Leaving school presents many challenges, not least the challenge of finding work and wading through the maelstrom of ‘real life’. But there’s an additional and significant challenge that I’d perhaps not foreseen at the tender age of 18.
In the main I enjoyed school – especially the latter years, the college years. I was lucky in that I’d gone up to secondary with the friends I’d made in primary school. We were a tight bunch of friends and hung around throughout school and pretty much had each other’s backs should the need arise. We fought and squabbled, of course we did, but in the main we were good mates.
I left school in 1988 and had a brief stint at art college but was soon thrust into the real world of work, income and paying rent. It caught me completely off guard and I struggled to adapt. My school friends were, of course, doing the exact same thing and living their own lives. In the main we were all, geographically at least, pretty close. I maintained a close friendship with a couple of the guys but most were quickly absorbed into new friendship groups. It was a period of change and transition the likes of which the education system just doesn’t prepare you for.
This weekend I spent three days in a small cottage in Wales with four of my closest friends from school.
We’d made the effort to rekindle our boyhood friendships a few years back and have stuck to it each year since. Every year, just as Autumn becomes Winter, we find a remote place – far from the grid of normal life – to baton down the hatches, fill the house with food and drink and relax. The older we’ve become the more we regress and there is some real, primal comfort in that.
The beautiful thing about spending such time together is that we realise just how little we’ve all changed. Those little idiosyncrasies that we all had as young boys persist into adulthood. Those same little mannerisms that probably wound us up as kids are right there for all to see some 30 – 40 years later, and it’s a great comfort.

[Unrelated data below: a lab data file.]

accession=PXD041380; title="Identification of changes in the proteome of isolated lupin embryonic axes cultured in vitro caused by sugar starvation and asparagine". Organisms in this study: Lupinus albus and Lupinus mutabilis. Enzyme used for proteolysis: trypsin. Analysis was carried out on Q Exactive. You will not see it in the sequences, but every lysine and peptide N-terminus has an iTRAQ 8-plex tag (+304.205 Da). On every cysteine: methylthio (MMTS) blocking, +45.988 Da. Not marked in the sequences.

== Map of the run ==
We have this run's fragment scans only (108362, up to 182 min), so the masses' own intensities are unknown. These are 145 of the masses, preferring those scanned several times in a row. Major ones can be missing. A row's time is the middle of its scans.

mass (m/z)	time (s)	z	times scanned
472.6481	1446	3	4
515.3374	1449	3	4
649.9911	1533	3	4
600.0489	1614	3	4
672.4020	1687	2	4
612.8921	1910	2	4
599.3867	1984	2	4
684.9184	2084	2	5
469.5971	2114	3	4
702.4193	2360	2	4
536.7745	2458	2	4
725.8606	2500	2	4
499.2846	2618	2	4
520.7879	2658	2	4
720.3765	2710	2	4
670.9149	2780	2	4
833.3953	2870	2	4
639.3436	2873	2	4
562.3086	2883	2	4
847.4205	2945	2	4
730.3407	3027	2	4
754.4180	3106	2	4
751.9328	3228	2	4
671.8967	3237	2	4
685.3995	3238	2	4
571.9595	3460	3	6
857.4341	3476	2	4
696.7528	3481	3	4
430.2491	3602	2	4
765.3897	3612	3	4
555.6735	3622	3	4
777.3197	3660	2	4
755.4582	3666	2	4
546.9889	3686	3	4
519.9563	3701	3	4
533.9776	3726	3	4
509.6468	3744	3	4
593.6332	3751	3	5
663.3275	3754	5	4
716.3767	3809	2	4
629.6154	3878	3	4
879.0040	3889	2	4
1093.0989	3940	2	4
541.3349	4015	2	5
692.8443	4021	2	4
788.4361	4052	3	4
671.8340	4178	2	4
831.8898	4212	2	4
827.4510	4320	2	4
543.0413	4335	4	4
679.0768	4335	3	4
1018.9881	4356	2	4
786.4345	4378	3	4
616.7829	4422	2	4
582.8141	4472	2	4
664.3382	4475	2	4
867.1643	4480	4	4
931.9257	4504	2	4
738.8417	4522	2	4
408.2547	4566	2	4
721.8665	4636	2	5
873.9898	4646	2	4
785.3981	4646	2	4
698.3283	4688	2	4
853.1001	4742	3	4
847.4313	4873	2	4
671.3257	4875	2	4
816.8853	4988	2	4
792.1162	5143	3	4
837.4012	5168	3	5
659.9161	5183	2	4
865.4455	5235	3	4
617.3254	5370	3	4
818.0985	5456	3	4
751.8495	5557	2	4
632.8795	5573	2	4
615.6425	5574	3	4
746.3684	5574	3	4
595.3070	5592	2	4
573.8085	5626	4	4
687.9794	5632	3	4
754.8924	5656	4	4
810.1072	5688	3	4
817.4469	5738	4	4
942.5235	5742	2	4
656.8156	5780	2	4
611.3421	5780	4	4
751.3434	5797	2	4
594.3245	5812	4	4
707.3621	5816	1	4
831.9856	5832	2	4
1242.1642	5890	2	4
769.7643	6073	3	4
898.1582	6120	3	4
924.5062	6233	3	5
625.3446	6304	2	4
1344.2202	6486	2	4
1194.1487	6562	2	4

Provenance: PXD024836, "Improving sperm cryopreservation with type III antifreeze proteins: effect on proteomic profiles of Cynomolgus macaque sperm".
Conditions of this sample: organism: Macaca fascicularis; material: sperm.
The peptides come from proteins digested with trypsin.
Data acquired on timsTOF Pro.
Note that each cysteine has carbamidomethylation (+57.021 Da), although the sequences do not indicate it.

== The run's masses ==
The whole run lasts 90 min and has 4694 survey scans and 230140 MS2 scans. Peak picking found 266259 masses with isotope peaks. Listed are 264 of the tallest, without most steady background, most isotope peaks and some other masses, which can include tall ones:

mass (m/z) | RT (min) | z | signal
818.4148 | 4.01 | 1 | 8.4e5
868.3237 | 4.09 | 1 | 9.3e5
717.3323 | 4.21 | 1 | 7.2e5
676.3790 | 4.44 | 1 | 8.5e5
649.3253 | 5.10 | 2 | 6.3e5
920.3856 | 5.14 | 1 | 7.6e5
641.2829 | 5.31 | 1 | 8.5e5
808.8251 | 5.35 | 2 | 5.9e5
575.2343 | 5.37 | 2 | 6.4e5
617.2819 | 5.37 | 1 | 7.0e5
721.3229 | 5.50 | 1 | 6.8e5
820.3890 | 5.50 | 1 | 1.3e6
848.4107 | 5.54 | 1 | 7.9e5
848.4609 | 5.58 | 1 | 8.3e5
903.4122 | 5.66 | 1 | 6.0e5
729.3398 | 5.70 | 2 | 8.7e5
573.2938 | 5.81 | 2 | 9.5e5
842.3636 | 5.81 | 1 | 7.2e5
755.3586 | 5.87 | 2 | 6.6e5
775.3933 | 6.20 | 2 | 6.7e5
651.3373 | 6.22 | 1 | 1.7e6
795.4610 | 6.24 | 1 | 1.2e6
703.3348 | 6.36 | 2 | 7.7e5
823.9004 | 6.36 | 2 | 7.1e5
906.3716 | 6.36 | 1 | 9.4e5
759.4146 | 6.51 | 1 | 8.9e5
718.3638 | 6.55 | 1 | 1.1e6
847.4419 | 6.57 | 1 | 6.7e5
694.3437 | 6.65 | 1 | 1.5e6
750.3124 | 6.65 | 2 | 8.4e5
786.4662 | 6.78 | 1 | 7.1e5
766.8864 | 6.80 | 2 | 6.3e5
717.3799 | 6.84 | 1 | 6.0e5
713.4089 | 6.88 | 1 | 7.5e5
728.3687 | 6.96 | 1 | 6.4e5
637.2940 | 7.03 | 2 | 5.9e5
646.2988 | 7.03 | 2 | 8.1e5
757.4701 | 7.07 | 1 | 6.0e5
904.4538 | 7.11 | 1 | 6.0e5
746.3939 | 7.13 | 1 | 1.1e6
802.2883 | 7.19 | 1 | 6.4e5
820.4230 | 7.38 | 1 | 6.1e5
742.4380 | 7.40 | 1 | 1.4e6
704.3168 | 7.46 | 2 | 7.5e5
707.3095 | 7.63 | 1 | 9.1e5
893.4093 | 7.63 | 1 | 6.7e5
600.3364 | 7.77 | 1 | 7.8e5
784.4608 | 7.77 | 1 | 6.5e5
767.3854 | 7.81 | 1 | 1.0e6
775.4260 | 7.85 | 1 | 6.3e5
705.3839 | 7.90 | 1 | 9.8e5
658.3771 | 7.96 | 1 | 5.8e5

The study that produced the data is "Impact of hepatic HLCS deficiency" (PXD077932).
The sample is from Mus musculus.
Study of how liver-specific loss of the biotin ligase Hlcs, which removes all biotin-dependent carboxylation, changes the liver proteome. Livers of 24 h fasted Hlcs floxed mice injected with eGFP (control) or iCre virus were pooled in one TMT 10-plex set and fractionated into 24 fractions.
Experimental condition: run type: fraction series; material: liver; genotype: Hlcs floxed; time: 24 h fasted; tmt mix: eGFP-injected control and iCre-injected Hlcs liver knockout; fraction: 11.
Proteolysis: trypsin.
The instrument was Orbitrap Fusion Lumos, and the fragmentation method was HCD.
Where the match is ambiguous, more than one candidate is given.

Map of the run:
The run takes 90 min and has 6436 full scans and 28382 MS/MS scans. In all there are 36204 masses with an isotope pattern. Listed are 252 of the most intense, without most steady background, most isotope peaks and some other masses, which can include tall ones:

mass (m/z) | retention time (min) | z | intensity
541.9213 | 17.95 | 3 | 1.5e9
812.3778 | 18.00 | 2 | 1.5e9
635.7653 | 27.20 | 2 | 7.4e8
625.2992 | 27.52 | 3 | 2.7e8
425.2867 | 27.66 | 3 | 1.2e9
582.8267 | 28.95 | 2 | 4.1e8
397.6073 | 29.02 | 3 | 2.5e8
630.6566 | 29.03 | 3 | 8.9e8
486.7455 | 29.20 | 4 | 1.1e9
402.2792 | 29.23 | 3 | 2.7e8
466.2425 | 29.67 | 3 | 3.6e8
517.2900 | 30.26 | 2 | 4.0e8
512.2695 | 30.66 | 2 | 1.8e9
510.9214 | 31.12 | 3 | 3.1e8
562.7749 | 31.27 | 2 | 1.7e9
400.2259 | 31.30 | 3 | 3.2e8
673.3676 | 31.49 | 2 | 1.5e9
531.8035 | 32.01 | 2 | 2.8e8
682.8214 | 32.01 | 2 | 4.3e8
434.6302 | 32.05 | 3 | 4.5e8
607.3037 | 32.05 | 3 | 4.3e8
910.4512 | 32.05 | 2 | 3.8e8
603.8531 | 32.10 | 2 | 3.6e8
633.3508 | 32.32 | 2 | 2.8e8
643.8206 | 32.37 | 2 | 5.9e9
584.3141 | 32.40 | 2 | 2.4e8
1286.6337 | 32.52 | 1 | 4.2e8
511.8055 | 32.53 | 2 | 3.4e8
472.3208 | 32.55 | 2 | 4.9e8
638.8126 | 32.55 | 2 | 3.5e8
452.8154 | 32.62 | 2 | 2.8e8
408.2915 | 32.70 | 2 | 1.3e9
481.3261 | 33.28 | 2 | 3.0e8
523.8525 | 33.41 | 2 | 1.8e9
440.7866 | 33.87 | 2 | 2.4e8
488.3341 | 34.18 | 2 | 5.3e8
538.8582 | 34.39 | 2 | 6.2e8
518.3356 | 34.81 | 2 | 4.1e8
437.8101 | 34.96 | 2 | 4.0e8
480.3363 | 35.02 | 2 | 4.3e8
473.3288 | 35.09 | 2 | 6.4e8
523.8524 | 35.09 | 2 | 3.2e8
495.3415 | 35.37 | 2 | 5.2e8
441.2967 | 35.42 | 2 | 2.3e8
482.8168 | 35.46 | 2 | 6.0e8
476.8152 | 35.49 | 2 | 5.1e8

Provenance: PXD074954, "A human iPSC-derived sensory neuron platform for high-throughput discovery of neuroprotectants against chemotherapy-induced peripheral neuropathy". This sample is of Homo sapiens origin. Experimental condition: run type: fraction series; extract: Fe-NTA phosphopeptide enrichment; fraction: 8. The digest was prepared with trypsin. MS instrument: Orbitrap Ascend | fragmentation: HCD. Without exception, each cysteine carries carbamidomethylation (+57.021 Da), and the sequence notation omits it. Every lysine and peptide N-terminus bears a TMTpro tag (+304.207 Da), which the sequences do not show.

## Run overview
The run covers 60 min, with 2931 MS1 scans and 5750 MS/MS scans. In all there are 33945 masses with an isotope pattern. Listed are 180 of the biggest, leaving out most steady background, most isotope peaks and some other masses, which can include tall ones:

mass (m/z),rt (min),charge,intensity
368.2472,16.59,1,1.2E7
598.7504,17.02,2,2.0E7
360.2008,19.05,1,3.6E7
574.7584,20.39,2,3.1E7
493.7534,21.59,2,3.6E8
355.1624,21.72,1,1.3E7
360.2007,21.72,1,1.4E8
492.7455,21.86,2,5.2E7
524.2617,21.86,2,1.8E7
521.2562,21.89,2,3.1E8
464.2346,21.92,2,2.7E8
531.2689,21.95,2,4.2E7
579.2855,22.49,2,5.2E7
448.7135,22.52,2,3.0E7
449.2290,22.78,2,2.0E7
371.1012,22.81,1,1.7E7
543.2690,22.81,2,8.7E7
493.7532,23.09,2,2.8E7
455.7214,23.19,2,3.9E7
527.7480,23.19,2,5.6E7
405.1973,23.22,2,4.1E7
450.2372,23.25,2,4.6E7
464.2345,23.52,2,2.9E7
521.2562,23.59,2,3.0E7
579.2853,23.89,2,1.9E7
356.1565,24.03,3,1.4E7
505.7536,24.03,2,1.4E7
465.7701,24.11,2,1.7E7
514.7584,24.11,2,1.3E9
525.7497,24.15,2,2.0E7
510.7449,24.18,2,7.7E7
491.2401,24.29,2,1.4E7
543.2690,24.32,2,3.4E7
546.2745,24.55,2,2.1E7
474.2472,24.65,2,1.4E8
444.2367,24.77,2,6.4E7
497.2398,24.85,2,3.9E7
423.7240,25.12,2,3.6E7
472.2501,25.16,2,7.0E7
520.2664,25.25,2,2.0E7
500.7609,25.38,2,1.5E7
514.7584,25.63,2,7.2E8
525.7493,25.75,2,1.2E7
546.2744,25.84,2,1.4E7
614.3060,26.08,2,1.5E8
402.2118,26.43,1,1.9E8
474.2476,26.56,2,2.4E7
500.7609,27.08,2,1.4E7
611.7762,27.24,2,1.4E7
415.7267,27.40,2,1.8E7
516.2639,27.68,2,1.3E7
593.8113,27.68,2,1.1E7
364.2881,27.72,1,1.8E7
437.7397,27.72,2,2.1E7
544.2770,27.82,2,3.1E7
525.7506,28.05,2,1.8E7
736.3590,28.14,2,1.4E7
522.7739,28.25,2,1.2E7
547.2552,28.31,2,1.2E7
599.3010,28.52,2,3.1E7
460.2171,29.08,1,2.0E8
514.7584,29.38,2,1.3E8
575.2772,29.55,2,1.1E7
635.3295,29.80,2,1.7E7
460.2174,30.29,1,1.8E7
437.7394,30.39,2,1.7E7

For me, and I’m sure the other guys as well, the real beauty in spending such quality time together is being comfortable in one another’s company. There are times when we can just sit silently for a minute or two and it isn’t awkward. Over the years our views on life may have become more extreme or even quite different (we try to avoid political discussion where possible), but it doesn’t matter too much. We are still able to laugh it all off and refer to each other with those stupid childhood nicknames we’d coined in the earliest days on the playground.
Friendship is a powerful thing. For somebody to say to you that when you fall they will carry you is indicative of a bond rarely found in the modern world of corporate dog fighting and territorial p*****g.
I drove back from the mountains of Wales yesterday afternoon (it’s just an hour and a half from home) with a deep sense of love and warmth in my soul.
Loving relationships and the love for and from your children give us so much in life. They largely define us – especially that which is given so freely and unconditionally from our children – but they perhaps don’t quite give you everything.
I find that the ‘love’ I have for and that is shared amongst my friends completes the picture. It gives me that final piece of the puzzle. Love and friendship are indeed a powerful combination.